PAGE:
Greetings again from the darkness. “You have the right to remain silent.” Whether you say it out loud or just finish it in your head, the vast majority of us know what follows, even if it’s (hopefully) just from watching TV and movies. You likely also know that it’s part of The Miranda Rights … a list of rights that anyone being arrested is entitled to. If you are like me, you probably hadn’t put any thought into the origin of those rights or the requirement for law enforcement to recite them in a timely manner. Director Michelle Danner (THE RUNNER, 2021) and co-writers George Kolber and J Craig Stiles are here to educate by bringing us the story of Trish Weir and Ernesto Miranda.
The film is based on the true story of Trish, an 18-year-old working at a local movie theater. After one late night bus ride home from work, she was abducted and raped. As Trish, Abigail Breslin proves yet again that she is a terrific actor, and fully grown up since her breakthrough performance in LITTLE MISS SUNSHINE (2006). What follows is gut-wrenching, and likely a scene that played out all too frequently fifty years ago, and still occurs today. Trish’s mom (Mireille Enos, “The Killing”) tries to dissuade her from going to the police by warning her that “they never believe the victim”, and that she will then be considered “damaged goods.” It’s painful to watch this play out, despite knowing that mom thinks she is protecting her young daughter. Trish’s sister Ann (Emily Van Camp, “Revenge”) is very supportive and follows her to the doctor for the initial check-up, to the police station for filing the report, and ultimately to the courtroom.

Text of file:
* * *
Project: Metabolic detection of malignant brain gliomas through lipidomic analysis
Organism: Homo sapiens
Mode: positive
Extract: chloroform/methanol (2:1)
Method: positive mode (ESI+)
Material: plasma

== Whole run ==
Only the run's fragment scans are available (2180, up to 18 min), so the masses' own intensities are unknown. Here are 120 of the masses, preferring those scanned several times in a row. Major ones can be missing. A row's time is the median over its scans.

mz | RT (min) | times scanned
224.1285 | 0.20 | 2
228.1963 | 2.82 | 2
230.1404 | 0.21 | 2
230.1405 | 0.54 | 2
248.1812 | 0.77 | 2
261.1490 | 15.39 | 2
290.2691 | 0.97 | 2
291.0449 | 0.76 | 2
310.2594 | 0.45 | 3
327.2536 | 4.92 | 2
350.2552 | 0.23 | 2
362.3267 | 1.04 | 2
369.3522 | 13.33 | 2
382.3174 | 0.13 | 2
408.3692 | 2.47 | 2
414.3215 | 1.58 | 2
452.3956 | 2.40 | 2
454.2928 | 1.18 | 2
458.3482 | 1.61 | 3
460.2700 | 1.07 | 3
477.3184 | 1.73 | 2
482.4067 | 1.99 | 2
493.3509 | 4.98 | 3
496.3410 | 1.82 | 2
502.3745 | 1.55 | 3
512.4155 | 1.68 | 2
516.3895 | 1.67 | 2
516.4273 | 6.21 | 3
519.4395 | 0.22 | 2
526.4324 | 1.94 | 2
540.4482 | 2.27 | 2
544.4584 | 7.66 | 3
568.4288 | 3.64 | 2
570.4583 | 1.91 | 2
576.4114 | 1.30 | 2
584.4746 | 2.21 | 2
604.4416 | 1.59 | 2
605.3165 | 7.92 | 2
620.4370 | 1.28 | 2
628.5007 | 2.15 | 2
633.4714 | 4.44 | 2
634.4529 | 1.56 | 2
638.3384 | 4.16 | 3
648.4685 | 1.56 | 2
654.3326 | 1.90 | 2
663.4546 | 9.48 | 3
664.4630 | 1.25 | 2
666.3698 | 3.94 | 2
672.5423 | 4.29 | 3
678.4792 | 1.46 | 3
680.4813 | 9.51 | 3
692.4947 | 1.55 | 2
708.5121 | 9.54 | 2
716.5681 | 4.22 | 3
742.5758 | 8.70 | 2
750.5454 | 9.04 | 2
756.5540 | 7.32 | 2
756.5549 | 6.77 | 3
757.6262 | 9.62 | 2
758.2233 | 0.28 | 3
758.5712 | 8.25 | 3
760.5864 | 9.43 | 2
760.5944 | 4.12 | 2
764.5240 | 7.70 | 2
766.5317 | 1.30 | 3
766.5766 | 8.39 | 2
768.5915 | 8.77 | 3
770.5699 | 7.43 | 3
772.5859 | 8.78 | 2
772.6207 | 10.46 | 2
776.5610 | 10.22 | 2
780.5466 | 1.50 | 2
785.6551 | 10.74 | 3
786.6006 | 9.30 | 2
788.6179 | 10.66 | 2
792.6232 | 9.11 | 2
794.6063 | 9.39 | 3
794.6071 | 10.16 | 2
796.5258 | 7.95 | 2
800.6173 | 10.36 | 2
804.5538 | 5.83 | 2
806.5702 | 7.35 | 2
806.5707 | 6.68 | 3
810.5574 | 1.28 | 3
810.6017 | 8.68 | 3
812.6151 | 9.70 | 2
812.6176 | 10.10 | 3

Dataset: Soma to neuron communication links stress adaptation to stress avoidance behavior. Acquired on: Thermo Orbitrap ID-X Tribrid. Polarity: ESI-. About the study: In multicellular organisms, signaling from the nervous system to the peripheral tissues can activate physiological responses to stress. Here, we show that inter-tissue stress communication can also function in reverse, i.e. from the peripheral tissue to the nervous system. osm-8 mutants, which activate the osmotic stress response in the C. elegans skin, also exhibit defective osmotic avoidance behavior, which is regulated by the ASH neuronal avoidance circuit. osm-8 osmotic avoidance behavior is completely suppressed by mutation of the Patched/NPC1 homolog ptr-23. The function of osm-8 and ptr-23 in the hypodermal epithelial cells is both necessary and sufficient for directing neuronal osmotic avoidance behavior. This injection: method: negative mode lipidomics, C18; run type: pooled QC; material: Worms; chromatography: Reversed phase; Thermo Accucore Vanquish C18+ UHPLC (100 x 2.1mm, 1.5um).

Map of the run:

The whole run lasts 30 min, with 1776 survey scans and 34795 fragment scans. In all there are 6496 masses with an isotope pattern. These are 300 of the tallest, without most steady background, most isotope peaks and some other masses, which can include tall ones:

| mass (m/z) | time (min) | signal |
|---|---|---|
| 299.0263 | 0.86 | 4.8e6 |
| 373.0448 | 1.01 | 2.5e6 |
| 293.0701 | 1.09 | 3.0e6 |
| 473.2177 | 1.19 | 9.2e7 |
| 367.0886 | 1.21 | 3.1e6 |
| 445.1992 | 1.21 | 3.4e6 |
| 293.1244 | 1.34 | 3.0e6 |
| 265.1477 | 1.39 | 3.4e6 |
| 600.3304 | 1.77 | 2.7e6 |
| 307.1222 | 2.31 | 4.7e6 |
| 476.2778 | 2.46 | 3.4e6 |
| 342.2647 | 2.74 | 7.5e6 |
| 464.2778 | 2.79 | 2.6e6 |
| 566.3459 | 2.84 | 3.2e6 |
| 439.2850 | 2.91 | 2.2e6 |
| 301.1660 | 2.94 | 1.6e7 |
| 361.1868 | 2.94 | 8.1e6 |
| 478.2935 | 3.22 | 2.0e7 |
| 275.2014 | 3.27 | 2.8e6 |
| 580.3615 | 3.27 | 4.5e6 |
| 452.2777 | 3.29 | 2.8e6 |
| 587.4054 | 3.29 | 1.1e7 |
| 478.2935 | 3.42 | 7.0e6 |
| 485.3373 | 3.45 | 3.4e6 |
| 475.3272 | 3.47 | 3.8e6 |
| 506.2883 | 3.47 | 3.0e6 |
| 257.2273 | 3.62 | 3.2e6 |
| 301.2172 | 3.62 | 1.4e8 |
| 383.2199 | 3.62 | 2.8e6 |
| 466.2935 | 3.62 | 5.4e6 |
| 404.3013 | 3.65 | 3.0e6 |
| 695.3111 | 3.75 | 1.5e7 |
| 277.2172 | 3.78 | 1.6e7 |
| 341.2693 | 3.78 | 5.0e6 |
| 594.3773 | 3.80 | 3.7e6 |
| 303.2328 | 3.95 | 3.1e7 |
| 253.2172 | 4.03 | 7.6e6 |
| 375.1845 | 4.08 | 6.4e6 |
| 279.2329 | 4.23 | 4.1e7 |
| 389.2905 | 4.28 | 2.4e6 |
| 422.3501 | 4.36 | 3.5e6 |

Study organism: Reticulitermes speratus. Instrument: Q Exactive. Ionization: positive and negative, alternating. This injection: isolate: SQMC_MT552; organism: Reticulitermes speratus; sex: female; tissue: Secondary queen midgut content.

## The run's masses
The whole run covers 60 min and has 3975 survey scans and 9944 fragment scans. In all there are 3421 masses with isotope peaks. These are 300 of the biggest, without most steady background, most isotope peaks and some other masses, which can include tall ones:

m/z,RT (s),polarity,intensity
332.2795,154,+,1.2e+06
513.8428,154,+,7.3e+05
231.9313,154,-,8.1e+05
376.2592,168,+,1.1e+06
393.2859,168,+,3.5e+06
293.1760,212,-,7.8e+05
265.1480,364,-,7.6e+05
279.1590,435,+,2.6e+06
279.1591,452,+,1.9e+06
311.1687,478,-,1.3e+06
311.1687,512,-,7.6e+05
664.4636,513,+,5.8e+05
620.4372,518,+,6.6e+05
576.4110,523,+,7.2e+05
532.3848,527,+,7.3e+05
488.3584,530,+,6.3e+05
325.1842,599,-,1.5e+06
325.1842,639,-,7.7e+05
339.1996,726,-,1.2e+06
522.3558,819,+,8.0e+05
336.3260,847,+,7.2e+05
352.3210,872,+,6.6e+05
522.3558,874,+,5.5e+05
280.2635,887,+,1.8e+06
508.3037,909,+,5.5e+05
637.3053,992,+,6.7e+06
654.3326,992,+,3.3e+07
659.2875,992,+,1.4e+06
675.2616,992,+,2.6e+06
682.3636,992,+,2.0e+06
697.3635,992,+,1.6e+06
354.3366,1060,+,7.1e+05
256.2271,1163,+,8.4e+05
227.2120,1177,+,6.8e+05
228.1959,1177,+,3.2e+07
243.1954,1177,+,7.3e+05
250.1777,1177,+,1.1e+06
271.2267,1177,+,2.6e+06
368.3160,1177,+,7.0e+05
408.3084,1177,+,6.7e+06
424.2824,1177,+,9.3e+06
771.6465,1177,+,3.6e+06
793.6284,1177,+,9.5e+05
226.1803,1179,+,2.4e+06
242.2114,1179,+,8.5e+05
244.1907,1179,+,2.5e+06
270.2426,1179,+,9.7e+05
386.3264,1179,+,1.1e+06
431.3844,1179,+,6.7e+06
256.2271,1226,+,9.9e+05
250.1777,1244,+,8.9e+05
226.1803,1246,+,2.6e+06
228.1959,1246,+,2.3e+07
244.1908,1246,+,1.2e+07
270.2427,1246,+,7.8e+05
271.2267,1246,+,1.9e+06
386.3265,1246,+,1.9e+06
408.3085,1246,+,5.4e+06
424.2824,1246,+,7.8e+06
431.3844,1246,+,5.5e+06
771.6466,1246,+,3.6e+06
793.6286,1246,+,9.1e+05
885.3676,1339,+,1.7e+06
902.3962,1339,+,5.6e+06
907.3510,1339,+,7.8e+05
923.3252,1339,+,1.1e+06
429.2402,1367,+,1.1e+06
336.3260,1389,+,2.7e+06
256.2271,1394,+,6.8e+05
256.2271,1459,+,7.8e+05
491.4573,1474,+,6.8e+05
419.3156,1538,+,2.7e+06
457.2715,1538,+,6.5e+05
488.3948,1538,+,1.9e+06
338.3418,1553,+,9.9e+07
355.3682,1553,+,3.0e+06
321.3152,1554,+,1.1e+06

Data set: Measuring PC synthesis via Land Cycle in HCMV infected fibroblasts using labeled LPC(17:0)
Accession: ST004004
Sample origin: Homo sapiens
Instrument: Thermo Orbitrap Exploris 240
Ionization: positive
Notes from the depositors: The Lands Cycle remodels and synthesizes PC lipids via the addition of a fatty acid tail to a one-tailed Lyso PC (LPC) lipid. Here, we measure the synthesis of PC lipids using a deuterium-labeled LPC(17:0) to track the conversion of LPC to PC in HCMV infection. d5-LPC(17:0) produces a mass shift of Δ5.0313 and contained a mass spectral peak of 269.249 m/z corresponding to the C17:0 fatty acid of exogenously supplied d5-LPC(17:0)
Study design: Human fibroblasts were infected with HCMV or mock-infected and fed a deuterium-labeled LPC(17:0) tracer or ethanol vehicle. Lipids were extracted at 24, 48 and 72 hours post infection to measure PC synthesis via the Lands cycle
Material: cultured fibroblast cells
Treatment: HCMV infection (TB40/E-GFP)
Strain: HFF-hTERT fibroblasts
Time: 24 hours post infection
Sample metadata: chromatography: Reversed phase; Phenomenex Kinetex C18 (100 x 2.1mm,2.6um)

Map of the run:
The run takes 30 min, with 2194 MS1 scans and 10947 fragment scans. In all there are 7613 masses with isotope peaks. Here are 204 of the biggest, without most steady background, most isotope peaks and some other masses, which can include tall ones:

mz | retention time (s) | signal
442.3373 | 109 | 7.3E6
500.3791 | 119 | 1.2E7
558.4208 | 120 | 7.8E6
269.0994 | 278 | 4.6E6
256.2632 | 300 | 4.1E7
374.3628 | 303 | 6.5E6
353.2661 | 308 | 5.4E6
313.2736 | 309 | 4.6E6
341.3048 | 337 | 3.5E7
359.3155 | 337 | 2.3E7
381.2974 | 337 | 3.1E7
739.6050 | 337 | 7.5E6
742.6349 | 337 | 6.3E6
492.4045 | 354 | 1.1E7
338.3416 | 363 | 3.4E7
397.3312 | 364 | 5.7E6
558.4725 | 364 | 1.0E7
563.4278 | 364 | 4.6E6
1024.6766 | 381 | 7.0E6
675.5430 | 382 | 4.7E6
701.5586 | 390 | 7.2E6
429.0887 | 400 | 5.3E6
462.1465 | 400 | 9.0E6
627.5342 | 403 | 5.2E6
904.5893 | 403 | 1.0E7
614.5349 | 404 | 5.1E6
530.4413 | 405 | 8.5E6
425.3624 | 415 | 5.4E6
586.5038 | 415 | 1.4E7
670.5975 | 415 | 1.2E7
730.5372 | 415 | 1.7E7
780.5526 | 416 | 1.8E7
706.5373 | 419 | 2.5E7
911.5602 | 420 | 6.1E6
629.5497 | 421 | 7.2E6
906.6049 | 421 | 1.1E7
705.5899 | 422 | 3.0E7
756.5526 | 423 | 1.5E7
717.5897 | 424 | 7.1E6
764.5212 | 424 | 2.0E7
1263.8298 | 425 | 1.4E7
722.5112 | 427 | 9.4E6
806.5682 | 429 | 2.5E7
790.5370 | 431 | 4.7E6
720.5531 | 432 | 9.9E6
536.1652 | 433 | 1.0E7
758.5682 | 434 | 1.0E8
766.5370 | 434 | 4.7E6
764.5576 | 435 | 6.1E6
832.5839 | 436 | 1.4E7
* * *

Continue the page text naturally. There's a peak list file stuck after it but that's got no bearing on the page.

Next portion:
There is much to consider in this story. How courageous was Trish for standing up and pursuing the case? How about the detectives (played by Enrique Murciano, Brent Sexton) who recognized that even though other victims had chosen not to come forward, Trish could help them stop a really bad guy? And then there is a legal system that was unfair to both Trish and Ernesto Miranda (Sebastian Quinn), as well as the attorney, judges, and jurors involved with the cases. Fittingly, a clip of the 1962 classic TO KILL A MOCKINGBIRD is shown, emphasizing the wheels of justice turn slowly. We see that the ACLU attorney (Ryan Phillippe) gets involved when he believes Mr. Miranda was coerced into a confession. This is the case that changes everything.
Supporting work comes from Luke Wilson as Trish’s attorney, Lawrence Turoff; Andy Garcia as Miranda’s first defense attorney, Alvin Moore; Donald Sutherland as a judge in the case; Taryn Manning (“Orange is the New Black”) as a key witness; Dan Lauria as the examining doctor; and Kyle MacLachlan as Chief Justice Earl Warren, who is excited for a rare public reading of the Supreme Court’s landmark ruling in 1966. It should be noted that the film is very well acted, with the notable exception of Ryan Phillippe, who tries oh-so-hard to steal his scenes, failing painfully.
Michelle Danner’s work as director here is exceptional, given how many facets to the story must be juggled and given proper due. Even the re-trial of Miranda is handled well, as Trish is put through another round of emotional turmoil, this time involving her spouse. The film ends with a startling statistic: only 5 of every 1000 sexual assaults result in a conviction. Those are today’s figures, so we are left to wonder just how much has changed over the past 60 years.
The film is currently playing the Film Festival circuit